Welcome to the world of Saab ! Register
Page 9 of 9 FirstFirst ... 789
Results 81 to 87 of 87
  1. #81

    Join Date
    12 Feb 2016
    Location
    Boston, Massachusetts
    Posts
    3
    Saab(s)
    2006 9-5
    Thumbs Up:   0
    Okay thanks. Just wasn't sure if I was supposed to remove the plug mentioned in the posting that I was referring to.

    0 Not allowed!

  2. #82
    Saab Enthusiast
    Join Date
    11 Sep 2011
    Location
    Sofia, Bulgaria
    Posts
    75
    Saab(s)
    9-5
    Thumbs Up:   0
    Quote Originally Posted by MI-Roger View Post


    The WIS instructions say the fluid level is to be between 49mm and 61mm below the upper surface of the case at the fill hole. This corresponds to between 2 and 2-1/2 inches for us metric challenged Americans. The image is of a Folding Carpenter's Rule with extension tang which will work for this purpose.
    The same, right? http://saabworld.net/showthread.php?t=2923

    0 Not allowed!

  3. #83

    Join Date
    12 Feb 2016
    Location
    Boston, Massachusetts
    Posts
    3
    Saab(s)
    2006 9-5
    Thumbs Up:   0
    Just thought I'd follow up and let you all know that I threw my car up on the lift yesterday and was able to drain the tranny fluid and refill it through my transmission dipstick even though it's an 06! Guess the previous owner maybe had the dealer install it perhaps? I recall reading about that somewhere, where it was some new sort of kit the dealers could install.

    0 Not allowed!

  4. #84

    Join Date
    24 Jul 2016
    Location
    Pa
    Posts
    1
    Saab(s)
    2002 9-3 Conv
    Thumbs Up:   0
    Thanks for the great description and pictures! In combination with the WIS instructions, I changed the fluid in my 2002 9-3 2.0T using the banjo bolt to allow a flush of the fluid in the torque converter. Three additional 'tools' made this work well. I picked up an aftermarket oil pan bolt (14mm - 1.50) from an autoparts store. There were many to choose from once I got on the right aisle (Advance Auto Part # 65253 was the one I used). This is used as a temporary plug in the transmission port where the oil cooler return line banjo bolt was attached. The second tool was a simple gallon kitchen pitcher (like the type used for iced tea) with quart and liter markings on the side and a cover. The cover was espeically nice to strain out the transmission drain bolt that I dropped when draining the initial sump. The last item was a piece of lay-flat plastic drain hose that I had lying around the house. The layflat is used to direct the flow of fluid from the disconnected banjo fitting to the collection pitcher. I pulled the layflat over the banjo fitting and wire wrapped it somewhat tightly to the hose above the fitting. This captured the fluid coming through the banjo fitting and directed it to the collection point.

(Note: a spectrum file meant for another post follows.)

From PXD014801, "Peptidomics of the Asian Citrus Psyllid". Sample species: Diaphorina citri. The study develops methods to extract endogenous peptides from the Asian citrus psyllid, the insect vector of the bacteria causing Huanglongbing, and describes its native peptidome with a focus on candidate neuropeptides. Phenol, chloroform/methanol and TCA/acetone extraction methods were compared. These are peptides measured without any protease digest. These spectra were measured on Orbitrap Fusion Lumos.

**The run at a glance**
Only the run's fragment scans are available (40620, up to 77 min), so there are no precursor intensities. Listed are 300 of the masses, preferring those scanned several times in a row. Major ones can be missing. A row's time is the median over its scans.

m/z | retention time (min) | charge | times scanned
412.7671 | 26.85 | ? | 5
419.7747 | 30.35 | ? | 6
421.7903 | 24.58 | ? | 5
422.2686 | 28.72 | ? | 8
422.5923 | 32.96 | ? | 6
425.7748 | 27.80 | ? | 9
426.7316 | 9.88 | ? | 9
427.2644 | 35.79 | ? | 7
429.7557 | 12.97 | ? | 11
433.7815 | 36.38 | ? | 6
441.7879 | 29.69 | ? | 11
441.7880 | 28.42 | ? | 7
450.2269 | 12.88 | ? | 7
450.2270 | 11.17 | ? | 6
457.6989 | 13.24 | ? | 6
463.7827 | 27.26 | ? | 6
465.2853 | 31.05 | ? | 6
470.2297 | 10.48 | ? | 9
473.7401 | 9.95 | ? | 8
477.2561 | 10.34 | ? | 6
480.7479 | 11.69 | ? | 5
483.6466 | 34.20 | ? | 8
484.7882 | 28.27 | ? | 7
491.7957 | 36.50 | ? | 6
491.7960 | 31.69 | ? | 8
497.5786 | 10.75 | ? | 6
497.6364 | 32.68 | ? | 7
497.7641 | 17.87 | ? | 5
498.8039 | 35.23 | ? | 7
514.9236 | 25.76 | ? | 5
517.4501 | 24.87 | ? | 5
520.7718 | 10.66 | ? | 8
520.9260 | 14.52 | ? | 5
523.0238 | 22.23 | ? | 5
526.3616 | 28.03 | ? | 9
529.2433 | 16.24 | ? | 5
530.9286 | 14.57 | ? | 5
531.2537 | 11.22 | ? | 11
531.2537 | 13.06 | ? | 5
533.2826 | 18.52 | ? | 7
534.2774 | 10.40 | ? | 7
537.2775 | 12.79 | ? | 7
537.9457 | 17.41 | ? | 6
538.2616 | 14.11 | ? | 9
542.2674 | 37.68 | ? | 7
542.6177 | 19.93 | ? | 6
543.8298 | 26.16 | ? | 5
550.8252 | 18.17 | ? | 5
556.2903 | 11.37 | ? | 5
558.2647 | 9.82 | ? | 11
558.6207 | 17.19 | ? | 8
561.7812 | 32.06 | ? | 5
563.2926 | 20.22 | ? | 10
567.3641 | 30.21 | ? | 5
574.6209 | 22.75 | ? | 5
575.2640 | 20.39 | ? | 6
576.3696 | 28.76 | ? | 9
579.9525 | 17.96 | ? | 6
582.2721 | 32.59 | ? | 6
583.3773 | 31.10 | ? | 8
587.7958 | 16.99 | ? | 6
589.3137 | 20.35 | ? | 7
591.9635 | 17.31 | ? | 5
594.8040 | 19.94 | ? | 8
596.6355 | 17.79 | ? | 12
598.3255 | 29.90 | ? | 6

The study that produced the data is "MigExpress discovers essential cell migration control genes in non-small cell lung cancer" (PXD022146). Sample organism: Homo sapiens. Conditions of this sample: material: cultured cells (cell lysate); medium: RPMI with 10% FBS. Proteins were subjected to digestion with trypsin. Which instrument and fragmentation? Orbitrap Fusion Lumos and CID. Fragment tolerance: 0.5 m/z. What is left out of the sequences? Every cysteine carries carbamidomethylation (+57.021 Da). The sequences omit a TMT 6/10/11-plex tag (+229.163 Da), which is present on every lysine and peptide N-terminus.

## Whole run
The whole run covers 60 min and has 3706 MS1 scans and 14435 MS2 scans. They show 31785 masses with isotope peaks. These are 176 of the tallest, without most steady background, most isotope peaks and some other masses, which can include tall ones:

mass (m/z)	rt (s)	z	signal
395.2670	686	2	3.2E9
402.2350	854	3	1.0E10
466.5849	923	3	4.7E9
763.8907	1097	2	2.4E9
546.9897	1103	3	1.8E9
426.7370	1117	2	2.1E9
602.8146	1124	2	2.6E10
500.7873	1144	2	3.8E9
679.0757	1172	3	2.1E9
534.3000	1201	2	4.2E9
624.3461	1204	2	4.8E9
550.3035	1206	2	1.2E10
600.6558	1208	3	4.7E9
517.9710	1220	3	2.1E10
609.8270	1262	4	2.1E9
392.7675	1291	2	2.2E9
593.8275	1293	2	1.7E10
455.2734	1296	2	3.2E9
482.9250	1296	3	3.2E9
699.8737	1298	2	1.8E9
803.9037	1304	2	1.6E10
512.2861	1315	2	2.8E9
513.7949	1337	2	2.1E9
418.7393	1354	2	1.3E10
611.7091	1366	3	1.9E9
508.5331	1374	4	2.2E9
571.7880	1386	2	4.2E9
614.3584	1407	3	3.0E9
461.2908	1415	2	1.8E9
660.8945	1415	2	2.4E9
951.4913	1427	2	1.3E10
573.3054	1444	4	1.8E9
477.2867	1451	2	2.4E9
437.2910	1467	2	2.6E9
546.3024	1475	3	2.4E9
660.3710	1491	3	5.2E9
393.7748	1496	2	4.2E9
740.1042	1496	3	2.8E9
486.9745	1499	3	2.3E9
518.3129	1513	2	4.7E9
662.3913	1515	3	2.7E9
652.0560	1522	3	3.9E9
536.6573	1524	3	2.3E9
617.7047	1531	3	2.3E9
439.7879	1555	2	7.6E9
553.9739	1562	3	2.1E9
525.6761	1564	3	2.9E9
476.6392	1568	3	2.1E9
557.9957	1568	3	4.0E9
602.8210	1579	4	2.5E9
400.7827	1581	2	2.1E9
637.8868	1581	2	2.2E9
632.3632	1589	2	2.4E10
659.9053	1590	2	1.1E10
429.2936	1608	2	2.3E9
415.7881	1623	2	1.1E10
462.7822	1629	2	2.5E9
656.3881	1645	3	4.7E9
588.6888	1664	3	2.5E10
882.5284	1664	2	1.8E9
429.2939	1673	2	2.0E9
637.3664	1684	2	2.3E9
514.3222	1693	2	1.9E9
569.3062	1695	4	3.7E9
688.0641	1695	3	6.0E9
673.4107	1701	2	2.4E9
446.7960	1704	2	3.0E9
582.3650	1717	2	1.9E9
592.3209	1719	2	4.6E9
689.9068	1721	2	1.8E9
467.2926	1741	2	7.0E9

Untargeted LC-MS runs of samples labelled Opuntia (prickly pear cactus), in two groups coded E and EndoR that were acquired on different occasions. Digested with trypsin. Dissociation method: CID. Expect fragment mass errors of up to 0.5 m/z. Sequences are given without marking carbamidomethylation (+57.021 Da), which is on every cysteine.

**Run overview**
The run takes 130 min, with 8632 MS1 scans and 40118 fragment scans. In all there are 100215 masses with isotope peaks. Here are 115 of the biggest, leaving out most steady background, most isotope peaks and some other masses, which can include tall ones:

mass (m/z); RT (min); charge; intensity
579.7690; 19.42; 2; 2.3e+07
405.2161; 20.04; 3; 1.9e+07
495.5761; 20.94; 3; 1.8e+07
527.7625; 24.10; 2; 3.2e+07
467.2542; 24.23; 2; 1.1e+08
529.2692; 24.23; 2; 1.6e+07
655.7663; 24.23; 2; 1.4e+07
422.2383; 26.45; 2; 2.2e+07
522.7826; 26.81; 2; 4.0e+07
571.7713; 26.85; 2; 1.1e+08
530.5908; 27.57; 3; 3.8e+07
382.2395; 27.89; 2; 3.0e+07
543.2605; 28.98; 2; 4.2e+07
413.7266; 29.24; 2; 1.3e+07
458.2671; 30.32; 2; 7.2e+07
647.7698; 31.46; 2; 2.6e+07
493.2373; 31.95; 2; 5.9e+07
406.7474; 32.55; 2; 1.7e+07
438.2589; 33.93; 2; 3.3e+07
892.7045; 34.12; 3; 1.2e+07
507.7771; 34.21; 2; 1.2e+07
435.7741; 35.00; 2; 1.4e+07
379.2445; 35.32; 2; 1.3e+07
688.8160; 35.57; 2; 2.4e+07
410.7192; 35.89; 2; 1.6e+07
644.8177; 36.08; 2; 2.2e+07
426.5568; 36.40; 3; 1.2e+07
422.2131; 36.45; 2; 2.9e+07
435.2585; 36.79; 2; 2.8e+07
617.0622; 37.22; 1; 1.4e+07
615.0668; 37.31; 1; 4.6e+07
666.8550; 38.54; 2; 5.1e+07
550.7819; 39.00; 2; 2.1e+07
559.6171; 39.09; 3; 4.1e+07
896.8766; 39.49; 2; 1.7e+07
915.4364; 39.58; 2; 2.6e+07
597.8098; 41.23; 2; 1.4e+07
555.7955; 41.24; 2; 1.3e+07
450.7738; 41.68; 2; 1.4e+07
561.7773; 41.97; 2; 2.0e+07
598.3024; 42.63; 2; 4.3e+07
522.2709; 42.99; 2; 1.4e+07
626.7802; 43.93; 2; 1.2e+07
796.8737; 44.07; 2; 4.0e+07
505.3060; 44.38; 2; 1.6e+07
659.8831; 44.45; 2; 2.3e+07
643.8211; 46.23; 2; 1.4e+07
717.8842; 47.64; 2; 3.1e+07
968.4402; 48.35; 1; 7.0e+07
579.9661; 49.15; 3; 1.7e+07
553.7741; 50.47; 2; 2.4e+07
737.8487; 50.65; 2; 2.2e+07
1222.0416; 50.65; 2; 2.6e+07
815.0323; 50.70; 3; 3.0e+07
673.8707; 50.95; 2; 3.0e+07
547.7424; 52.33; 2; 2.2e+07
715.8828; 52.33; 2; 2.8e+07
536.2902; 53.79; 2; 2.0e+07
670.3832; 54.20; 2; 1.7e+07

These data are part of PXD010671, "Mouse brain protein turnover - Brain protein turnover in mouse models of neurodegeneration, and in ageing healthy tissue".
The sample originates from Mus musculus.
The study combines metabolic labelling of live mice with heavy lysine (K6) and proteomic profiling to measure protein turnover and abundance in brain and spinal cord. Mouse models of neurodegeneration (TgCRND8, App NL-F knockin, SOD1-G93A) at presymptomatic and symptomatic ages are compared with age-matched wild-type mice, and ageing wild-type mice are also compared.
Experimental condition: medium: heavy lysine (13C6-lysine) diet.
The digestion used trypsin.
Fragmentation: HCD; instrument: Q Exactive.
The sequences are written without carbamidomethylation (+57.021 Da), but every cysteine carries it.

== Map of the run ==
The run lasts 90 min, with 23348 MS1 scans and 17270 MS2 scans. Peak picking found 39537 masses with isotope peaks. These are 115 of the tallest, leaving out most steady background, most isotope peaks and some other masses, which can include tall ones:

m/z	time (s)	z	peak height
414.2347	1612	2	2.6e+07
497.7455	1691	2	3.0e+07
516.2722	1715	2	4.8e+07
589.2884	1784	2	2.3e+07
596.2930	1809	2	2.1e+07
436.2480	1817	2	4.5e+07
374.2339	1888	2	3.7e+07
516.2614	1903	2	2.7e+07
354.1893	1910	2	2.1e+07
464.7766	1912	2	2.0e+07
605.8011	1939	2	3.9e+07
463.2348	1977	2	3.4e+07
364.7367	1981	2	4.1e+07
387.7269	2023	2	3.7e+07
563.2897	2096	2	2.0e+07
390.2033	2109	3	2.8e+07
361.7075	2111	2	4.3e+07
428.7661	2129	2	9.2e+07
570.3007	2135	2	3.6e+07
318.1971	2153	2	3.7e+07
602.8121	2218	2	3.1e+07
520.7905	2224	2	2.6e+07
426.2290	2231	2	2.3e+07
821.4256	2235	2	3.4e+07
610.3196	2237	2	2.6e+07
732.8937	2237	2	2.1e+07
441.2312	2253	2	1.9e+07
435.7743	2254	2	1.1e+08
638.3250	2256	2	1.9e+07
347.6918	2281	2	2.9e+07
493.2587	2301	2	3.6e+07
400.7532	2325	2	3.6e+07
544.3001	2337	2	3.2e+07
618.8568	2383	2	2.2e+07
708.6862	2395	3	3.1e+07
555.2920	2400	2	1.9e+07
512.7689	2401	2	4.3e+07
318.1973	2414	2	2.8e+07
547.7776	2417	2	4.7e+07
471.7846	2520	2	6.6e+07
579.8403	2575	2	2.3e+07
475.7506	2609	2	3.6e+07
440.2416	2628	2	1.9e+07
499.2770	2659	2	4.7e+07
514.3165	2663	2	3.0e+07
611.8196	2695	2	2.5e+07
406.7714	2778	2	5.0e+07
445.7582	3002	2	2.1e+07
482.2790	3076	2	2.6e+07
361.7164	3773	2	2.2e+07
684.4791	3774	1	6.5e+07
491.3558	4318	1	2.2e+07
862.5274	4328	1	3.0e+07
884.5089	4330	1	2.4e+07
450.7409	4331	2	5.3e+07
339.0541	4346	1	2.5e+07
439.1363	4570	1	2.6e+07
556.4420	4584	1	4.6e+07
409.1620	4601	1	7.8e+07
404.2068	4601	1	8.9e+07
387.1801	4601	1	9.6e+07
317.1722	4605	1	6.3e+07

On my engine the return line connects to the transmission toward the front of the car from the transmission drain plug. There are two hoses that connect to the transmission. The return line is the one closest to the front of the car and slightly higher up. This is convinient as this is the banjo bolt that is most easily accessed.

    Here is the sequence that I used:
    1. Drained the sump as described in the first post (well written and easy to follow)
    2. Removed the return line banjo bolt from the transmission (more fluid will drain out but not much - maybe a pint or less). Fluid will also drain from the oil cooler section in the radiator if the banjo bolt is lowered down. I hooked it up slightly (an inch or two) just to stop the annoying intermittent drip at this point.
    3. Put the aftermart market 14mm-1.50 drain plug in the hole where the banjo bolt was removed.
    4. Removed the banjo bolt and washers from the hose, Get replacement washers if you can or be very careful in removing the washers as they have rubber inserts that could be torn. Remove the loose materials and gently clean the banjo bolt and washers - set aside for reistallation.
    5. Refilled the transmission through the dip stick with the volume of fluid removed by the initial drain and the fluid collected from the banjo bolt/.hose. Keeping track of all the removed fluid volumes will make the refill less trial and error.

    Note: At this point, the transmission has about four new quarts in the sump and three+ quarts of old fluid in the torque converter and other nooks & crannies.

    The next steps are the ones that may initially worry you but once started it will not be a problem:

    6. Place the layflat hose or whatever you have attached to direct the flow of fluid from the banjo hose connection to your catch container. This is where the kitchen pitcher works great. You are going to run the engine in PARK for about 30-60 seconds until approximately two quarts of old fluid have been collected.
    7. Brief your trusted helper that you are going to direct him to start the car (IN PARK only) and then turn it off on your call.
    8. Position yourself to watch the fluid catch container, start the engine (the fluid will start running out after 2-4 seconds) and when the container has slightly less than two quarts, stop the engine. Another cup or less fluid will run out. Transfer the fluid from the catch container. I collected the removed fluid in empty 5-quart oil jugs that I had. The jugs have quart markings on the side and made it easy to keep track of the total fluid removed.
    9. Add fluid to make up for the two quarts (more or less) that you pumped out.
    10. Do steps 8, 9 and 10 a second time. At this point you have added about eight quarts dsplacing an almost equal amount of oil fluid.
    11. I did one additional pumped drain of a little less than one quart but it was pretty clean looking red fluid at this pont.
    12. Put the banjo bolt and washers back on the banjo fitting (obviously after removing the plastic hose that was attached to direct the flow)